DeKALB – A DeKalb panel recently gave their preliminary approval to change DeKalb city code, which could pave the way for the Kishwaukee Water Reclamation District to govern its own developments more autonomously outside of city structure, similar to Northern Illinois University.
Action taken in a 6-0 vote by the DeKalb Planning and Zoning Commission, if upheld by the DeKalb City Council, helps lay the groundwork for citing a list of new permitted uses and conditions of use for the district. Commissioner Bill McMahon was absent.
City Planner Dan Olson urged the panel to support the district’s request.
“Right now, the properties they have, there’s going to be four that are going to be requested for rezoning – that will come later,” Olson said. “This is just a text amendment to the [unified development ordinance] to put that district in place.”
The city is looking to establish a single, new government sanitary district for the Kishwaukee Water Reclamation District.
“Like NIU, there’ll be no permits through the city then [for KWRD], no zoning standards in terms of setbacks or sign regulations. It’ll be under the control of the district in terms of their construction.”— Dan Olson, DeKalb city planner
The City Council approved a resolution agreement in October 2022 with the Kishwaukee Water Reclamation District regarding its wastewater facilities and other improvements.
In the contract, both sides agreed that all current and future properties owned by the district would be treated as a public institution and zoned with its own zoning, similar to NIU.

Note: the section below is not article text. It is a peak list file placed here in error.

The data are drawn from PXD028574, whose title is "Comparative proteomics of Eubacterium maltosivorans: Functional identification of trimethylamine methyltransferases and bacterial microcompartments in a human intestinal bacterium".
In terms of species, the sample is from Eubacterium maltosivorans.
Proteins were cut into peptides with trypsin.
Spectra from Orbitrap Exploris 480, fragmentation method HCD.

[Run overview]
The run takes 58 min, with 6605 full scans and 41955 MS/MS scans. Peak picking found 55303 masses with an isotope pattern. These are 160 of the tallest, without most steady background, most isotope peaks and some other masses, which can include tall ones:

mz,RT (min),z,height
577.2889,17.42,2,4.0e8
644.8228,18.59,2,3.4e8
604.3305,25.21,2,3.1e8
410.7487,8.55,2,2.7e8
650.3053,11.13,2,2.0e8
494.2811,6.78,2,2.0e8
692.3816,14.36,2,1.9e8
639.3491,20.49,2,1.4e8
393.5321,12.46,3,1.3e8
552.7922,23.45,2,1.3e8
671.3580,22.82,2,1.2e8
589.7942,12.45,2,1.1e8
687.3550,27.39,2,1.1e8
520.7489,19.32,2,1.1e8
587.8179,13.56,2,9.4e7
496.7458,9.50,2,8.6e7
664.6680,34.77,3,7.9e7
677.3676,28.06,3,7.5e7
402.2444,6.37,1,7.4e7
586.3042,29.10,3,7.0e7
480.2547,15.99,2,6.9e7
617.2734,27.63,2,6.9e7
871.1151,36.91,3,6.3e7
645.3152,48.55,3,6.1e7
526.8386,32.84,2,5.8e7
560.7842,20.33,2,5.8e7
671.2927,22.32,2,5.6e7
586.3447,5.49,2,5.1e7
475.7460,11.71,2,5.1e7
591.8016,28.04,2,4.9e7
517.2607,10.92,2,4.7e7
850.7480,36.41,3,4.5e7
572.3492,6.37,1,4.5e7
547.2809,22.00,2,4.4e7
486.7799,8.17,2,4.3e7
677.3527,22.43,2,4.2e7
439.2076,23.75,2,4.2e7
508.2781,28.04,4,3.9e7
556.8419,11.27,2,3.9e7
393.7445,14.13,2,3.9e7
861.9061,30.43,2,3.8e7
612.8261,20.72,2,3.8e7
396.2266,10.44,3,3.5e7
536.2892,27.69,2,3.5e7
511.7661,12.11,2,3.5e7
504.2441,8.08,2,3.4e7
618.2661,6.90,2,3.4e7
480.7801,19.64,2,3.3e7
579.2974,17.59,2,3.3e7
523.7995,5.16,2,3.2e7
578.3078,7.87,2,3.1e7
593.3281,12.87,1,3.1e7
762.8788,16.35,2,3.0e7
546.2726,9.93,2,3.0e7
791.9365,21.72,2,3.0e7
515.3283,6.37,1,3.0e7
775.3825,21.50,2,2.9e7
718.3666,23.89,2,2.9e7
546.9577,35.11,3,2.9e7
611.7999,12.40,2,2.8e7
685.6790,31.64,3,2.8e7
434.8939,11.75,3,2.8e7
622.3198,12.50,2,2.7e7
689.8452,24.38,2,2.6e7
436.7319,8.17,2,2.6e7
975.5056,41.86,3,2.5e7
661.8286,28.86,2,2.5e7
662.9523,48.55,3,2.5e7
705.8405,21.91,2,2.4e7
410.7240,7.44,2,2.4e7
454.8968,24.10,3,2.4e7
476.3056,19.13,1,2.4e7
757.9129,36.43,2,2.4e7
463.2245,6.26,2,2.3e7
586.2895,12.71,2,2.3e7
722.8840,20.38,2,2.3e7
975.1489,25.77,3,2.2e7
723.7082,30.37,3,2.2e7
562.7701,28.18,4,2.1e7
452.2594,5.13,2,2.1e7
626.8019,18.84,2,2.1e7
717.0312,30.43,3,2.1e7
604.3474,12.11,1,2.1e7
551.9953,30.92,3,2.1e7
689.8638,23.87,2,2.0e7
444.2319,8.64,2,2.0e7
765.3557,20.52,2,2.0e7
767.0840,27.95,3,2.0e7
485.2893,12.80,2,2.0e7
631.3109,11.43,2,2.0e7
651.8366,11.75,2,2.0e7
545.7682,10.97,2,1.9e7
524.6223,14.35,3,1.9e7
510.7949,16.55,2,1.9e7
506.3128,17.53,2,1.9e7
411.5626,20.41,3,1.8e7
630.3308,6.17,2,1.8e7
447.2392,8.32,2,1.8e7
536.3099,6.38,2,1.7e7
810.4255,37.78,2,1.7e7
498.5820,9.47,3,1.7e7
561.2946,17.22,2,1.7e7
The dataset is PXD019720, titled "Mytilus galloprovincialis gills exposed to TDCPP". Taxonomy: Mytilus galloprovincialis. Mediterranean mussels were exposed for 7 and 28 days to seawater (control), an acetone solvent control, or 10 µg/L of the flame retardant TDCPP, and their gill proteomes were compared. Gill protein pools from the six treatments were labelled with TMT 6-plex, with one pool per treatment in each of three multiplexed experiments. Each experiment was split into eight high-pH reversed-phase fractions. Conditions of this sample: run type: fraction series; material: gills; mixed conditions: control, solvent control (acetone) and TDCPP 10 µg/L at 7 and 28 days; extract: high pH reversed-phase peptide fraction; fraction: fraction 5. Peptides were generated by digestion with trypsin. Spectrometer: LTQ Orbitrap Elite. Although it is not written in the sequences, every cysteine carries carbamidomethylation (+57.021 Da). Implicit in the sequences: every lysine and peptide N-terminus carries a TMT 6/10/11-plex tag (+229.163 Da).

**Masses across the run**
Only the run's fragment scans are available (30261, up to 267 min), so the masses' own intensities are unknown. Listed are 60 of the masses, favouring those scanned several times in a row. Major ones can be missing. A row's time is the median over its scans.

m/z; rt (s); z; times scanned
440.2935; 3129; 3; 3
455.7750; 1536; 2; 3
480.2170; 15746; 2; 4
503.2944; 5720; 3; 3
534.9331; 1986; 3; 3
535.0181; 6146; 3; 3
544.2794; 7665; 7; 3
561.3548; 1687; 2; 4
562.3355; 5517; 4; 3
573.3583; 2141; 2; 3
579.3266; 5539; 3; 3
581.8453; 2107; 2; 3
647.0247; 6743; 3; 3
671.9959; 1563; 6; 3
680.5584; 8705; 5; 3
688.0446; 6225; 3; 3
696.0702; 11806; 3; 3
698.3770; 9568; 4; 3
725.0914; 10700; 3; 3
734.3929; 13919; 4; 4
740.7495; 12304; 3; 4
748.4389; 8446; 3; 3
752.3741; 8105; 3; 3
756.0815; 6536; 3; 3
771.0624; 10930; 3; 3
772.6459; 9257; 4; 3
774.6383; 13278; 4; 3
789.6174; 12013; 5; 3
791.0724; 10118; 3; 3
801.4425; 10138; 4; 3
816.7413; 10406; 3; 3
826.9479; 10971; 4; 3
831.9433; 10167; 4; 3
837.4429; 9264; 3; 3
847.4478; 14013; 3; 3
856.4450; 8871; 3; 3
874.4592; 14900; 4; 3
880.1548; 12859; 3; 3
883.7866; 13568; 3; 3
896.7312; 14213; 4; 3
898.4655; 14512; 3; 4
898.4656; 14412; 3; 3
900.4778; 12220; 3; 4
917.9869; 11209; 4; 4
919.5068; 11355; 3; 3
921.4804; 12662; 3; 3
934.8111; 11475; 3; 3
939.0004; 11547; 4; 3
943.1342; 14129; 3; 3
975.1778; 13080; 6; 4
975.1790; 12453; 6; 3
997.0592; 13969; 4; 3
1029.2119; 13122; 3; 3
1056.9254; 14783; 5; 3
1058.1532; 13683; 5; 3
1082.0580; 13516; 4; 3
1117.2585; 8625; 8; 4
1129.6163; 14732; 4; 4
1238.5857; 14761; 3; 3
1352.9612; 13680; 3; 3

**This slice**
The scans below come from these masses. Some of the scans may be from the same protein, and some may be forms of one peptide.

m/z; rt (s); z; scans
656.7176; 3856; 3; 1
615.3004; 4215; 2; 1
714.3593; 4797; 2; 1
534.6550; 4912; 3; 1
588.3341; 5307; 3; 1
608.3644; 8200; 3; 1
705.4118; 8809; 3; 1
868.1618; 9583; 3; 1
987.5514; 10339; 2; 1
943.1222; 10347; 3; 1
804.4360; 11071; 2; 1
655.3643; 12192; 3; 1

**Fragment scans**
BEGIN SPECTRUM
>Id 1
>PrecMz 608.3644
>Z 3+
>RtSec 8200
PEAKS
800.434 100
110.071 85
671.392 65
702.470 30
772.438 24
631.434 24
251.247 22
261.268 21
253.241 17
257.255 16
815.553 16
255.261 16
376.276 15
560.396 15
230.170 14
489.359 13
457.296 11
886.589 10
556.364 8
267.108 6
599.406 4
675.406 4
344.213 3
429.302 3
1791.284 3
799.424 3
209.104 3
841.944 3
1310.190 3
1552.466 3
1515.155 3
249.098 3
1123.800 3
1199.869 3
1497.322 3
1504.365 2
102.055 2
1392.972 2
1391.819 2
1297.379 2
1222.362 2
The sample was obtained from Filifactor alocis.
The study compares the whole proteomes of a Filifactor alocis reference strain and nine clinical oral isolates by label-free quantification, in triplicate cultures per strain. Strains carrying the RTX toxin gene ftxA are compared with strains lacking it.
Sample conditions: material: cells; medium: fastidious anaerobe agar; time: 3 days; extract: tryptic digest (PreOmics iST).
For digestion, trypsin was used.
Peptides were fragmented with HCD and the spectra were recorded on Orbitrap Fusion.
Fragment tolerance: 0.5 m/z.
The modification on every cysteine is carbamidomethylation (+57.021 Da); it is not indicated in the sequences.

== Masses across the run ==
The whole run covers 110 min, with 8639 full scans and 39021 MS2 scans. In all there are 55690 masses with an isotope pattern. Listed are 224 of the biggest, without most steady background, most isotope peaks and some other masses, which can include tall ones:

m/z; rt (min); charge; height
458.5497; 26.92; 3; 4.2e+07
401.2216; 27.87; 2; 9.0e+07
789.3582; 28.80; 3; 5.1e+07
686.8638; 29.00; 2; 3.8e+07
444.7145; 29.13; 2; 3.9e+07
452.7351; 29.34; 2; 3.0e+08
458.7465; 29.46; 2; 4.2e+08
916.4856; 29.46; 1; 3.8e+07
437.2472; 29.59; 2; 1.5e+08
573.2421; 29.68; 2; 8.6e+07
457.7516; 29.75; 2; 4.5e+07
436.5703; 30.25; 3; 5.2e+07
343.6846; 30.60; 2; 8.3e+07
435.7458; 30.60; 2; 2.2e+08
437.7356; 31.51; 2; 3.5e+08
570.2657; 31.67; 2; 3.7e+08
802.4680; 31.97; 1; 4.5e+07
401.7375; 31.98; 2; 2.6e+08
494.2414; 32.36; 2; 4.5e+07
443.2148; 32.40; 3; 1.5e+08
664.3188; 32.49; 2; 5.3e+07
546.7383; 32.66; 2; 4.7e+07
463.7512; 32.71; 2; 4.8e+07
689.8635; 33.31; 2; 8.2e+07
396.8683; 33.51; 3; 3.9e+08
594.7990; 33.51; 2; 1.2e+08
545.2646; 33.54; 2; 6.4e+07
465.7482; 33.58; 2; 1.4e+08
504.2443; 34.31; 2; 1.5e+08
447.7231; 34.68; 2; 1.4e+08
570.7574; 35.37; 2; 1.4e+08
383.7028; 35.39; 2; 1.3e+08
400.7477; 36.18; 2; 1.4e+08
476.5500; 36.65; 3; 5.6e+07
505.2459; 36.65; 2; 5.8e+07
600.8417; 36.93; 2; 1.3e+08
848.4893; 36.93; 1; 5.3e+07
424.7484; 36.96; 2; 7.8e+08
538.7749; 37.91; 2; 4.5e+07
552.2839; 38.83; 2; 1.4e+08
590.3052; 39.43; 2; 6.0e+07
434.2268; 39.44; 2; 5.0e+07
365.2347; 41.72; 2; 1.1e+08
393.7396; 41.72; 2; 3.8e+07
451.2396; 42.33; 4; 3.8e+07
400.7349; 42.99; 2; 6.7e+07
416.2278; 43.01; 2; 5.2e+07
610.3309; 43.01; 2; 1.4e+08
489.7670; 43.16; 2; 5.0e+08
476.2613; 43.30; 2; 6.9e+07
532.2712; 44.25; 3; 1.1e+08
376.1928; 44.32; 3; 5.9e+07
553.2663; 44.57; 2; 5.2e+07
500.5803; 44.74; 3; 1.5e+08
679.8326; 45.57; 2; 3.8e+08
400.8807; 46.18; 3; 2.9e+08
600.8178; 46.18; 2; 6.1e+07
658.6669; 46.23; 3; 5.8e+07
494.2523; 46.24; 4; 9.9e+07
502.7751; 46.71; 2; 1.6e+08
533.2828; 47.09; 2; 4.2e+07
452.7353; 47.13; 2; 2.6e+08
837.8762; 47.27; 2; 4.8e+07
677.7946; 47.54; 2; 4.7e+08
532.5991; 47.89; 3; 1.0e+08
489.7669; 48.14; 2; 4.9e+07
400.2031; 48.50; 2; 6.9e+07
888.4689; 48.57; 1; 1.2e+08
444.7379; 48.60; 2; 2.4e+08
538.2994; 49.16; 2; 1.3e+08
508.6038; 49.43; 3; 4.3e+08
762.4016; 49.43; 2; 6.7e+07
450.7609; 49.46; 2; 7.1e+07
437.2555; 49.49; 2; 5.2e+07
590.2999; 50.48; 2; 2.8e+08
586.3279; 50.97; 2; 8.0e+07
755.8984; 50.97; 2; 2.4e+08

Among other things, the pact stipulates that both the city and the water reclamation district will be recognized as coequal units of local government.
The Kishwaukee Water Reclamation District runs and operates properties in and around DeKalb, including the main plant along Sycamore Road, the farmland and sludge storage facility south of Interstate 88, the lift station at the Buena Vista Golf Course and the “South Slope” property north of I-88 and adjacent to South Annie Glidden Road.
The district’s current properties are zoned for heavy industrial, planned development residential and single-family residential use, according to city documents.
Olson said that by adding government sanitary district to city code, the Kishwaukee Water Reclamation District can begin exercising authority, much like NIU.
“Like NIU, there’ll be no permits through the city, then no zoning standards in terms of setbacks or sign regulations,” Olson said. “It’ll be under the control of the district in terms of their construction.”
The district would be expected to address community neighborhood matters of concern as they arise in its projects and improvements, officials said. All property owners within 250 feet of the Kishwaukee Water Reclamation District’s properties will be notified before consideration of the rezoning request, officials said.
“After the text amendments, the four properties will come back,” Olson said. “They’ll submit a petition to rezone those. It’s not part of this action right now.”
This story was edited at 6:30 p.m. May 23, 2023 to correct a headline and copy in the story which incorrectly stated the Kishwaukee Water Reclamation District was not already its own government entity.